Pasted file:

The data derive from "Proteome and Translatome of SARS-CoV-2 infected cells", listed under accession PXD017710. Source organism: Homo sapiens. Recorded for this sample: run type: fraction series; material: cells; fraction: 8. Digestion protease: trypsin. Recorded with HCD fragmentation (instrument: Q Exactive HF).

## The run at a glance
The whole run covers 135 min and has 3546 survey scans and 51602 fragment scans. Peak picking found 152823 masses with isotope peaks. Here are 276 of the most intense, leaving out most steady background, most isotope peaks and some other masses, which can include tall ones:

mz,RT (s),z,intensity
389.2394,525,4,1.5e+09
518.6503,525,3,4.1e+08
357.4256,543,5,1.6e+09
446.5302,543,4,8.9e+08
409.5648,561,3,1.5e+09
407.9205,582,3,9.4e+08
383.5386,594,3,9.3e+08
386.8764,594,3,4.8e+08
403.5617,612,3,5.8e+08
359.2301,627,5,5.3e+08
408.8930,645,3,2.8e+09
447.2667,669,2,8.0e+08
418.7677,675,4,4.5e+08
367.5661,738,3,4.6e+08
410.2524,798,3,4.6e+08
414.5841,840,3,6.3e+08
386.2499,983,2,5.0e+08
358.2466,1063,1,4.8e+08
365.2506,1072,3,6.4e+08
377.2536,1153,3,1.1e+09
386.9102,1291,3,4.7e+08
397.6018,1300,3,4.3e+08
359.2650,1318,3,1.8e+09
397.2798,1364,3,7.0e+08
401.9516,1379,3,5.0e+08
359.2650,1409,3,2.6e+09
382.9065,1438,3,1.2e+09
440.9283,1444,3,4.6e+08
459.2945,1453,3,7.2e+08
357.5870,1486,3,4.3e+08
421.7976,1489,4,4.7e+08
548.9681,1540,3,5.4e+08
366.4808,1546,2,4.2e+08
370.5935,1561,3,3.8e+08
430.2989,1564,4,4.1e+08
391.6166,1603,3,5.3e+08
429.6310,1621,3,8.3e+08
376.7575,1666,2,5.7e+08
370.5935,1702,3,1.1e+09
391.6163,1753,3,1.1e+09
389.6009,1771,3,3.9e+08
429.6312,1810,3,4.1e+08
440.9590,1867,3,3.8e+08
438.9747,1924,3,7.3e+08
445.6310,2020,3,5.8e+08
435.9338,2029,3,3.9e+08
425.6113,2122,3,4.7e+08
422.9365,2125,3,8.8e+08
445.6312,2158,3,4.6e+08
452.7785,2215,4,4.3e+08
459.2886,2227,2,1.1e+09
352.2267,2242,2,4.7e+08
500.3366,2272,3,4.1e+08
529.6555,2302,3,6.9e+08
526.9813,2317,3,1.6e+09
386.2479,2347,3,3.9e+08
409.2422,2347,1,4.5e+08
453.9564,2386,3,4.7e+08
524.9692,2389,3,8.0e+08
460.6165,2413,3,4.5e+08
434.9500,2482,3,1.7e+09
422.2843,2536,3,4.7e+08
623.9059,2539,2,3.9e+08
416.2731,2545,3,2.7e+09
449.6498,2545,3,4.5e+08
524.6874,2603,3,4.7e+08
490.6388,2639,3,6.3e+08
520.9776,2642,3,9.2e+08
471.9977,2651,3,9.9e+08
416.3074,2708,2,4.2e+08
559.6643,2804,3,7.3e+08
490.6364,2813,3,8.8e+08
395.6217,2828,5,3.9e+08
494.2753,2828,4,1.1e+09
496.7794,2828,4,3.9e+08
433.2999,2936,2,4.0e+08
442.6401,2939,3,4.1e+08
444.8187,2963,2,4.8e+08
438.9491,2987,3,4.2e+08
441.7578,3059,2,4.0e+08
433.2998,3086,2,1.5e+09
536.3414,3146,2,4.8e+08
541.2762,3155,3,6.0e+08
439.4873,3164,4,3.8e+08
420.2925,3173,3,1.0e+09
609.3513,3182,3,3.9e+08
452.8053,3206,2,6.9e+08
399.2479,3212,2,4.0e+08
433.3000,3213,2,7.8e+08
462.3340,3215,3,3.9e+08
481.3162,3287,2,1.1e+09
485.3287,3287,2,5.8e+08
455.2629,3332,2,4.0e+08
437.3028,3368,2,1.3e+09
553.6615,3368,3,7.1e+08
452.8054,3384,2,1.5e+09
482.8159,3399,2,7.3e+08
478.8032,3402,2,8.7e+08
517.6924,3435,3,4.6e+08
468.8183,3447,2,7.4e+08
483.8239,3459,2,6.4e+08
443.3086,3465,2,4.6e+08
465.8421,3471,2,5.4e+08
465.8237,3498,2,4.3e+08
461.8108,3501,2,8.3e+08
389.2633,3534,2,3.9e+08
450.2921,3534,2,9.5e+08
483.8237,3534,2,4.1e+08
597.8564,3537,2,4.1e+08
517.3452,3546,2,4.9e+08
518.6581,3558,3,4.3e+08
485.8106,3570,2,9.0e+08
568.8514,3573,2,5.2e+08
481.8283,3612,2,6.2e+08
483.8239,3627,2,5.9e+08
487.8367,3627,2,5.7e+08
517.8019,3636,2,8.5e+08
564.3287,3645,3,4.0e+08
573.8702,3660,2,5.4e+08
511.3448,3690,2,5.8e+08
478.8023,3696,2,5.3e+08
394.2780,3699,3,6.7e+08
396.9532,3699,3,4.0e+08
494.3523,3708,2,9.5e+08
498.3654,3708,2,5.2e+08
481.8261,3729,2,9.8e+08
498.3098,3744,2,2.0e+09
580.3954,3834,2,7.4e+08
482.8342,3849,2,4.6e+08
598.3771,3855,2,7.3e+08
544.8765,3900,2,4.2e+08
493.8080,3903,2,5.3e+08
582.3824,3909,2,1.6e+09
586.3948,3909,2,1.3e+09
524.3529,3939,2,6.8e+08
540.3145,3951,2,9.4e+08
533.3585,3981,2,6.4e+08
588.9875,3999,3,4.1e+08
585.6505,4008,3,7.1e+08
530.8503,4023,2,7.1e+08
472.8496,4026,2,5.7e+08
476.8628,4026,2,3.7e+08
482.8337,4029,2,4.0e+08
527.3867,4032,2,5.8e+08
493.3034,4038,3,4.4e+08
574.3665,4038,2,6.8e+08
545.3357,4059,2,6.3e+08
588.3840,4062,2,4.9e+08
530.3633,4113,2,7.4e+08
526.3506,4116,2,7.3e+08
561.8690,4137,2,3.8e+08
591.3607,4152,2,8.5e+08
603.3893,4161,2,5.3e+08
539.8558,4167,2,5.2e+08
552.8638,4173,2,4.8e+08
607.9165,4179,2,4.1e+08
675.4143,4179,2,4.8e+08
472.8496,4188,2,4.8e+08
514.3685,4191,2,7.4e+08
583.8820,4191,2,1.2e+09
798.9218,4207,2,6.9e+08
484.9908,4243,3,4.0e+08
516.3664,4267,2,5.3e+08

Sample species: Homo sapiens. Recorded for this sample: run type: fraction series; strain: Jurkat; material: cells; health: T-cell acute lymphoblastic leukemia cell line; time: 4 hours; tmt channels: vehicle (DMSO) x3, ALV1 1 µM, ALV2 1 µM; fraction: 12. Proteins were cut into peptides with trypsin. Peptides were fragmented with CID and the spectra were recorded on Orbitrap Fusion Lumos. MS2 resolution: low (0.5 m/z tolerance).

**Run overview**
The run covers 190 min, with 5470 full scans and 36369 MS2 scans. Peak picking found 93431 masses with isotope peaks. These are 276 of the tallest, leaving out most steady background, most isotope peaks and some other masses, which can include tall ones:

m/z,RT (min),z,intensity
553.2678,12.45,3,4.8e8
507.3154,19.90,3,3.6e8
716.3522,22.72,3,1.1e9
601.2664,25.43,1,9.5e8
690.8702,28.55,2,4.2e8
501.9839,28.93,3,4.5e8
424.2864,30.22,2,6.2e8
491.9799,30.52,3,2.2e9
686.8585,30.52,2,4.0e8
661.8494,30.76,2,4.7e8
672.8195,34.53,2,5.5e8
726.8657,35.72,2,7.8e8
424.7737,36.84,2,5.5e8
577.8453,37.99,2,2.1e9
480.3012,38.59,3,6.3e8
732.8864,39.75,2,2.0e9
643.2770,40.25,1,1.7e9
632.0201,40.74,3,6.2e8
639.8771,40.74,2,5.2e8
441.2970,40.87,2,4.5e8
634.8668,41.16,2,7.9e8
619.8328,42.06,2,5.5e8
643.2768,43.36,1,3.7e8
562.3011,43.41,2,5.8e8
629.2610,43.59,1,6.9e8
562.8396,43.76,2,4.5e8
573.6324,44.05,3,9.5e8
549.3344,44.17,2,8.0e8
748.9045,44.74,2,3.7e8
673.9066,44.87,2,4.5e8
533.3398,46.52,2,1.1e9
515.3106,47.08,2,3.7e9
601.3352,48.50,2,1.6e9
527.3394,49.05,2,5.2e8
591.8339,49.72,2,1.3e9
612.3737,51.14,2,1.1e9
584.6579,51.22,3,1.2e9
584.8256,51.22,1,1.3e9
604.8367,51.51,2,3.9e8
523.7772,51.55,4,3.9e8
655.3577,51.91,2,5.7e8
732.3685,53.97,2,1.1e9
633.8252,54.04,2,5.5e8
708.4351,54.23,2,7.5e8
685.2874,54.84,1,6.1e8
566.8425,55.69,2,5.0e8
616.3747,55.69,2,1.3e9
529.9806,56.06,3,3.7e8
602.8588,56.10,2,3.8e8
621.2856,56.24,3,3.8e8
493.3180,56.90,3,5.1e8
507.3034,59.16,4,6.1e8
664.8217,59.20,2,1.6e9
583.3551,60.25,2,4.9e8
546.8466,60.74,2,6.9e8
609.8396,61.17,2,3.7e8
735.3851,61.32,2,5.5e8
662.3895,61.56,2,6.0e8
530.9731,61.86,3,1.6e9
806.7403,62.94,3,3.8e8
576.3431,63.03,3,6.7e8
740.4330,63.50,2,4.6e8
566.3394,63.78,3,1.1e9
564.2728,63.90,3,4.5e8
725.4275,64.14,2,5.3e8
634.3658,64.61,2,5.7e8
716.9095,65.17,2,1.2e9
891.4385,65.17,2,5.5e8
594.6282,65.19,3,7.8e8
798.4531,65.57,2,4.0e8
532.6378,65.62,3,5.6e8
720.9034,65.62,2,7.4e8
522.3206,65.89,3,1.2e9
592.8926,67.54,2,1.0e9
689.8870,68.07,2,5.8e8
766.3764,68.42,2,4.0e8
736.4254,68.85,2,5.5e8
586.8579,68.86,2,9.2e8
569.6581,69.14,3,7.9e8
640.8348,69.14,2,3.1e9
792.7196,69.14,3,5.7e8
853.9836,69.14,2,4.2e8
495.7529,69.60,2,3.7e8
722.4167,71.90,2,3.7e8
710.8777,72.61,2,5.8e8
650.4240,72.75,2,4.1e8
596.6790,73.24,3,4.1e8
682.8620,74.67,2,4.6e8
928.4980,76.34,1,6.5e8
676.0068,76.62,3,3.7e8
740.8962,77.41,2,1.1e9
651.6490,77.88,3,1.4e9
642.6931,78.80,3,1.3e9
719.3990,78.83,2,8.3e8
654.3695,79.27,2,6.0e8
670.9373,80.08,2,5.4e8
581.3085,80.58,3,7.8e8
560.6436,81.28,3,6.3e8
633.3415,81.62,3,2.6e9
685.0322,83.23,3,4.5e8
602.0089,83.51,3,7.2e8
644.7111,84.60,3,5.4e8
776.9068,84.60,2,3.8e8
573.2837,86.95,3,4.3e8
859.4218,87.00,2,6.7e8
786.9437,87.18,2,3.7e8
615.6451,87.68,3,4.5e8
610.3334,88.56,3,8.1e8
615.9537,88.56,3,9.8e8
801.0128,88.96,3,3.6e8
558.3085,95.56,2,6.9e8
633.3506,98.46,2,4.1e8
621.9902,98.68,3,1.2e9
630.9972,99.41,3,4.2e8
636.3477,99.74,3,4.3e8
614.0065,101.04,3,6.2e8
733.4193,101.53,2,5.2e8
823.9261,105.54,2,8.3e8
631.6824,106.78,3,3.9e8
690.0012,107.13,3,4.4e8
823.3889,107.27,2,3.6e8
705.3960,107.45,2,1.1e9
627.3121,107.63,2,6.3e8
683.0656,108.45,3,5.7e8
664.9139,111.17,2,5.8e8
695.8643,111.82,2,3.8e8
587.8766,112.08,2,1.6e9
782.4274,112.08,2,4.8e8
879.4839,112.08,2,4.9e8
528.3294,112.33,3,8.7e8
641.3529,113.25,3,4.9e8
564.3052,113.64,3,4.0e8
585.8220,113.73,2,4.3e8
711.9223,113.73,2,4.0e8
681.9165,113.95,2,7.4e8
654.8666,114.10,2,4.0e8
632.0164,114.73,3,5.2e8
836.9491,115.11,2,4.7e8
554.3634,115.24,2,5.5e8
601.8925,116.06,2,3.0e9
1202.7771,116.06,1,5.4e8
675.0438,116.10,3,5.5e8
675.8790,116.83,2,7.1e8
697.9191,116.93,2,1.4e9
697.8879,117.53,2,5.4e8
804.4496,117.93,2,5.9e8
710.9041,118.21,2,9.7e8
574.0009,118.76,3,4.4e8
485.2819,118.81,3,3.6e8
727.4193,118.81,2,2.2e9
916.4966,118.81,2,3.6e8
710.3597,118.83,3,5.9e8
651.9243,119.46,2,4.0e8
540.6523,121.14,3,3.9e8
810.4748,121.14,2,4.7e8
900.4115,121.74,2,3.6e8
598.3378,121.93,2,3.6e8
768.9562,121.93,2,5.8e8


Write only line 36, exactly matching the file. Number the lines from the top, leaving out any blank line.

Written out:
548.9681,1540,3,5.4e+08